"Let each person lead the life that the LORD has assigned to Him." -- 1 Corinthians 7:17
In the past few months I've been thinking about what is assigned for me to do. As some of you know, I had the privilege of working with some of my favourite people in the world over the past couple years. In the fall, I stepped away from my role working with youth who have been removed from home and are trying to find themselves, who have found themselves before a court of law.
I learned so much with them and from them. Working with them was truly a privilege.
Even though I no longer work with those youth, with the distance of a bit of time I am trying to have a look at what I learned over the time I worked where I felt the most useful in my whole life. Will I return to working with them? Where am I "assigned" to offer my best/all/gifts?
My experiences with these youth was equal parts a joy and a real challenge, since the youth needed so much more than I could ever find in myself to give them. They needed home. They needed hope. As I wrapped up my cases to hand them off to the next worker who would be taking over my 'cases', I was discouraged. I felt that my efforts had been insufficient, my energy was depleted, and mostly, I was pretty heart-broken. Stepping away was necessary for many reasons at the time, and God provided me a great job to be able to pursue further education
As I am back in school and working part-time, I am looking at a few things that have cropped up in the last few years of work/heart life that I am working on sorting out in what feels like a pivotal year for my 'next steps'.
-- figure out who you are working [so hard] for. the truth is that your best will sometimes not change anything about the circumstances of someone you are trying to 'help', and sometimes working hard it will only make people like you less. in other words: people are going to disappoint you, set your sights on a steadier footing. a great book I'm reading currently is "Strengthening the Soul of Your Leadership" by Ruth Haley Barton - and that has been a gift.
-- where's the balance? yes, the work/life one. when work is knowing the unspeakable has happened, that people are aching, that their joy is gone, and life is happening all around in my own experience. how do i engage with friends at dinner, enjoy community spaces, and live as a whole person whose experiences have intersected with the great pain of others.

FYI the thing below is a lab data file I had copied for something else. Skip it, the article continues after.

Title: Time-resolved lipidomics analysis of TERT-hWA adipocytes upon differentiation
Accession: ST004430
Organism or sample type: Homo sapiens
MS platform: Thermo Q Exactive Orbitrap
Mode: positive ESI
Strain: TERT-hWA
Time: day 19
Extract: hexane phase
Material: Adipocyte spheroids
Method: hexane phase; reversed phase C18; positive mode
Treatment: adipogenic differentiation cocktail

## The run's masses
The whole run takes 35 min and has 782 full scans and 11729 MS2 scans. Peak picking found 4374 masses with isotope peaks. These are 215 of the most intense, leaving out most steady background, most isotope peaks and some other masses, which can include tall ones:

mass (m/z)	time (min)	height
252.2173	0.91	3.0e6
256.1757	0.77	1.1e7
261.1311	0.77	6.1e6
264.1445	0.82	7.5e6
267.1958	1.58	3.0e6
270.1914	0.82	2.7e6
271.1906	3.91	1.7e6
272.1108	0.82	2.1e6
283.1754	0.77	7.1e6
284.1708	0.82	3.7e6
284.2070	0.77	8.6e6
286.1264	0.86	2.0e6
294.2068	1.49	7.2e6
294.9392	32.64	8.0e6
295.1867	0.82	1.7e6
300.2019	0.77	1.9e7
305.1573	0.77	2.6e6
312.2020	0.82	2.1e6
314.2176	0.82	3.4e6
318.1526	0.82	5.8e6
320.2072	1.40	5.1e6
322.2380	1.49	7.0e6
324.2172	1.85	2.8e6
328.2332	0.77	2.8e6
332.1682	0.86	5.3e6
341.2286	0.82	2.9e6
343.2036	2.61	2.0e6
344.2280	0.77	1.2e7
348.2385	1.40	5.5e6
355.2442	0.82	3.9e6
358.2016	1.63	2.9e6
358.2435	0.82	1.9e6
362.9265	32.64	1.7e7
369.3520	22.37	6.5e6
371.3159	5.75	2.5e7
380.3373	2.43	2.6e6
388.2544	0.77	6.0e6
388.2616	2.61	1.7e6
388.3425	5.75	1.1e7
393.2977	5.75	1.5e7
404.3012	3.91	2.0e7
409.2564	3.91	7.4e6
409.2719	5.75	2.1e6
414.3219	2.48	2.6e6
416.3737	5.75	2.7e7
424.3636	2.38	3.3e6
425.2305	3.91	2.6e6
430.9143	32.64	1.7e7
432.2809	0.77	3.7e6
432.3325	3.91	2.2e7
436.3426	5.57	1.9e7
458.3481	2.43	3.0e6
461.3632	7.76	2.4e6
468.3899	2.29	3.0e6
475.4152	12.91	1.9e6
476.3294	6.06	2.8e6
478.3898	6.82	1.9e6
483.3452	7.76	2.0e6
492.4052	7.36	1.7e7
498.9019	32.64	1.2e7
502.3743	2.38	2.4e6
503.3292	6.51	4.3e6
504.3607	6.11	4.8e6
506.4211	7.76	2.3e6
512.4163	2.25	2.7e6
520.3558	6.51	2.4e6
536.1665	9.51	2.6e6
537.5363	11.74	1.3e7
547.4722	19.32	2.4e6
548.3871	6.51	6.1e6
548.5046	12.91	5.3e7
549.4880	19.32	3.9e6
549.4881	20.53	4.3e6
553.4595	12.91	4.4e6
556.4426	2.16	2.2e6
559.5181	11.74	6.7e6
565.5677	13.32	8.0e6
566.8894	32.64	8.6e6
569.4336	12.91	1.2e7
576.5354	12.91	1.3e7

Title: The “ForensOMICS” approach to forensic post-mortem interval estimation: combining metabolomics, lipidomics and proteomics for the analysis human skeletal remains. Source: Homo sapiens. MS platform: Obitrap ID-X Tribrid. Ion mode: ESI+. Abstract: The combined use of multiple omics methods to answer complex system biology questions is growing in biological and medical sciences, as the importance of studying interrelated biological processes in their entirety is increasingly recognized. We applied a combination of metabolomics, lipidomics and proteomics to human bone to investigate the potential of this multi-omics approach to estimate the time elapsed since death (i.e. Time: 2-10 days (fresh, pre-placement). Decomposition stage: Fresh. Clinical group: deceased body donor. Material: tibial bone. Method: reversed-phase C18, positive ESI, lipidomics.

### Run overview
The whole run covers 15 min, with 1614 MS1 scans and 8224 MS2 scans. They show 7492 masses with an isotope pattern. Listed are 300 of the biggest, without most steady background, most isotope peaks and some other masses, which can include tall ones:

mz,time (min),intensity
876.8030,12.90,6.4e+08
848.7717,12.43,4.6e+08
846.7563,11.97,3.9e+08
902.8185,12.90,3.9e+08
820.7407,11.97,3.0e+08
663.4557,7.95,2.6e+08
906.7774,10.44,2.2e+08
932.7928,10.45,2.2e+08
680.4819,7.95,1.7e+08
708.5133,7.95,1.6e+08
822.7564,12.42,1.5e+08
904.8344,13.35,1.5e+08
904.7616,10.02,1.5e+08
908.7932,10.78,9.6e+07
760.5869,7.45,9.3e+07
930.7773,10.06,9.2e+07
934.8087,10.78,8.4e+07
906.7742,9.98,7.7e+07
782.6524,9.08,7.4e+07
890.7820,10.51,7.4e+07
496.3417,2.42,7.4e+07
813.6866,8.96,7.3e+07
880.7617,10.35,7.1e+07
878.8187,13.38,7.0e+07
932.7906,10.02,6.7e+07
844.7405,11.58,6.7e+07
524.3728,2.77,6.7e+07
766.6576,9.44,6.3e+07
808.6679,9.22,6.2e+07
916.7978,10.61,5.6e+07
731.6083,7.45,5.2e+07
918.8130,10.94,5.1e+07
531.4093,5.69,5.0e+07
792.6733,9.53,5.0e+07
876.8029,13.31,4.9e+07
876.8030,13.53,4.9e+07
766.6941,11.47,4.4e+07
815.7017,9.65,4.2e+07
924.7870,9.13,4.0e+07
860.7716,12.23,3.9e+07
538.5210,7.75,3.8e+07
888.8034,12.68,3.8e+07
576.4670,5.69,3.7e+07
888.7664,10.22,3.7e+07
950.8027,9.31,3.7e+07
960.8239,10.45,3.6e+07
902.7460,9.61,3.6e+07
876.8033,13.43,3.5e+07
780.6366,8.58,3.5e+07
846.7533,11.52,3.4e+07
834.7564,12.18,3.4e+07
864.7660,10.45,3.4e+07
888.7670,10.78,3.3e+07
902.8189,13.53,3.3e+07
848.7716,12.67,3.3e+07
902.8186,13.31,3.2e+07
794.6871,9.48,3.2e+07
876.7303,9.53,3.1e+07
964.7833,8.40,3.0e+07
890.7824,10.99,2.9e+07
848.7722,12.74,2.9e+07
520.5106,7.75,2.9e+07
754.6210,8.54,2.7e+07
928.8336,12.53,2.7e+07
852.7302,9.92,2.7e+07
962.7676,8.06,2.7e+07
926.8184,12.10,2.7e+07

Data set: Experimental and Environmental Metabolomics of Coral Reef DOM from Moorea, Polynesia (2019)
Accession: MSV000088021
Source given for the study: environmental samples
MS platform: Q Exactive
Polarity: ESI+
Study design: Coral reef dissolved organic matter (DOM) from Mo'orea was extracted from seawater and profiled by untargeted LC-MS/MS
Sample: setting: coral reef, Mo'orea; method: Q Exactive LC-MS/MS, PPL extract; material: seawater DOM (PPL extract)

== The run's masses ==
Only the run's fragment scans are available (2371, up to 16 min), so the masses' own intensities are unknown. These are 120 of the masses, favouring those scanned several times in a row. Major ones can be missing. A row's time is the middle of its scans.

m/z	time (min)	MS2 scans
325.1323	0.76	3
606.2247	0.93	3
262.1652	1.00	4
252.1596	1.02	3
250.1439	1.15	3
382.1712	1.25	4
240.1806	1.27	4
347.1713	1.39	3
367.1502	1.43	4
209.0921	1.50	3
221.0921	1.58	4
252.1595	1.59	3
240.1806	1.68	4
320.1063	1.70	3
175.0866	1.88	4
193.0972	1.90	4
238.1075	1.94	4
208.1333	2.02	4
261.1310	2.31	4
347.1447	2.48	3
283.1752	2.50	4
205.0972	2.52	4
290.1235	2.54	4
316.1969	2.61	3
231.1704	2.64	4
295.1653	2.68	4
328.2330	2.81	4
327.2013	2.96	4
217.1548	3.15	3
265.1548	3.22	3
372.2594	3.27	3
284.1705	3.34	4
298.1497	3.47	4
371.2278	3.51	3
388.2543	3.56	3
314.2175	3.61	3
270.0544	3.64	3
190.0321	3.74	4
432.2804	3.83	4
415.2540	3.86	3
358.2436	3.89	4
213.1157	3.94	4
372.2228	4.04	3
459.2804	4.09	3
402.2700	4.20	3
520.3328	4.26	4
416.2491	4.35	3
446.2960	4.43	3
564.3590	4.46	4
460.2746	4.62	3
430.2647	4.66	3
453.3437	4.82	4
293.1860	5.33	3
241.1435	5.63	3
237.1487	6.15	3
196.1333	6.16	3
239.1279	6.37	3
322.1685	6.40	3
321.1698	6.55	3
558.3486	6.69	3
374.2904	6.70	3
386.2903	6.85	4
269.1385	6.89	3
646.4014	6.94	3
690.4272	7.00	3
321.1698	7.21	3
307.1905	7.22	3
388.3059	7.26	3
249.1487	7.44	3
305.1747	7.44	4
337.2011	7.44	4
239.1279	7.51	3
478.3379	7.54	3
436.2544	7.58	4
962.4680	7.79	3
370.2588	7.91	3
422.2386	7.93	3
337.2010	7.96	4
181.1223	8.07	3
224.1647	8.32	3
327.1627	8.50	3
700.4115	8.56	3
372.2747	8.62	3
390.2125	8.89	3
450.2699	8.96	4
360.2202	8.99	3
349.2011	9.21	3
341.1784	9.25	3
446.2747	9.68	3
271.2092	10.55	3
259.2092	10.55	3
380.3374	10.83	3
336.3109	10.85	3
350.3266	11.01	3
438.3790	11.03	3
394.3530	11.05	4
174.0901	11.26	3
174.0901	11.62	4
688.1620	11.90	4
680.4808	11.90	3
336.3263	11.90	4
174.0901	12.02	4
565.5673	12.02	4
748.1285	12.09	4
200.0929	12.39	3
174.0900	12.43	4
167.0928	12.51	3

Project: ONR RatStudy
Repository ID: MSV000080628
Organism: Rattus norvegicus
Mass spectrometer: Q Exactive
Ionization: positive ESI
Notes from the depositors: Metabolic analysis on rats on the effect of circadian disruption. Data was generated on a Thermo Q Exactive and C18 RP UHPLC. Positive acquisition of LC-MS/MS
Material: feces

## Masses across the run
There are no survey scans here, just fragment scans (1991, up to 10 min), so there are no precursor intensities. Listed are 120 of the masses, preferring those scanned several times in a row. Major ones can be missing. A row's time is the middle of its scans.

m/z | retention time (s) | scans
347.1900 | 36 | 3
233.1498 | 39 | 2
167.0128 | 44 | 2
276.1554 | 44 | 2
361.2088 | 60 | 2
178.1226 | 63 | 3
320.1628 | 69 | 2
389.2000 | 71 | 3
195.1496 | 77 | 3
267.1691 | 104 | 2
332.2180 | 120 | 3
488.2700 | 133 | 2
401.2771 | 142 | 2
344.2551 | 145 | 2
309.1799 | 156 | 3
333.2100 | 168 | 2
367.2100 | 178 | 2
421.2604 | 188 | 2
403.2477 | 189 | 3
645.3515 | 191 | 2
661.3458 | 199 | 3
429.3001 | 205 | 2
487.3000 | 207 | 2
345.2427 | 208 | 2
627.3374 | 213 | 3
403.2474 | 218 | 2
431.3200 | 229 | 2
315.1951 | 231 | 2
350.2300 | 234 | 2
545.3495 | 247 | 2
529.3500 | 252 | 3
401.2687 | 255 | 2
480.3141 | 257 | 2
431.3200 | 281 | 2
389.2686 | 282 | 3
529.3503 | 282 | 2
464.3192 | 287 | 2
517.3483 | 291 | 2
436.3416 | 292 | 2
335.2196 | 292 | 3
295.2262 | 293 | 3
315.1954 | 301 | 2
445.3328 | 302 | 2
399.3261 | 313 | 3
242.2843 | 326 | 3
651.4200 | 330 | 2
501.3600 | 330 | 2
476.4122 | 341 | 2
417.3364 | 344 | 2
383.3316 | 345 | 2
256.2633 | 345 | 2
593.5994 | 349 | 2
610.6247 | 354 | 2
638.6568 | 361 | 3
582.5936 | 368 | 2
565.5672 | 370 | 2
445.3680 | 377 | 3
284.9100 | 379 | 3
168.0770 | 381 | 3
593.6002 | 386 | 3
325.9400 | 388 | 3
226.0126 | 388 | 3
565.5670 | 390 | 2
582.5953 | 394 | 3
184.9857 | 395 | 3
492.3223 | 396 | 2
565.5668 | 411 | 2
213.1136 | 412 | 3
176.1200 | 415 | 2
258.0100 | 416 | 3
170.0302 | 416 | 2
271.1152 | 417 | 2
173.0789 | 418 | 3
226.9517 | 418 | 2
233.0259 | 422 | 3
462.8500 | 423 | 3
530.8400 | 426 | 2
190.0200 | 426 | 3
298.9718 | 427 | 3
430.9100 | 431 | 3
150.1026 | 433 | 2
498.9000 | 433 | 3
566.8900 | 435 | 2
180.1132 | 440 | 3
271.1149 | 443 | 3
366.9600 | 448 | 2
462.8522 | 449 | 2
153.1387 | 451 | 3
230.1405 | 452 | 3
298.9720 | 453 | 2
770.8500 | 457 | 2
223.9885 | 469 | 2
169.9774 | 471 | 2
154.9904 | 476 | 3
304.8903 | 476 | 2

-- what's the game plan? should my heart be on the defensive or offensive? I am very sensitive -- I feel things very deeply. this could be seen as an asset or a liability in my line of work. do i go the way of the traditional, veteran social worker (no offence to anyone, just have been privy to some stereotypically sad cases) -- with calluses and wounds of years in the business, or do i stay soft, and feel the waves of pain as they come along within the stories and injustices and brokenness around?(even if it levels me?)
-- acknowledge and embrace brokenness. one day about 8 months ago I sat with my Spiritual Director after one of the youth i had worked closely with was stabbed and sobbed. she asked if i thought I should consider not doing the work I was doing. maybe, she said, i wasn't made for this. maybe my heart was too sensitive. but maybe, too, i was made for this, and my brokenness was a gift that helped me better understand God's heart and hurts when it comes to the stories that were so grieving me.
Jordan and I often sing a line of a song to eachother these days-- "don't be mad 'cause I'm doin' me better than you doin' you". but, really, that's sometimes the hardest part, though, isn't it? figuring out what doin' you really requires.
From the looks of it, I've got my work cut out for me :)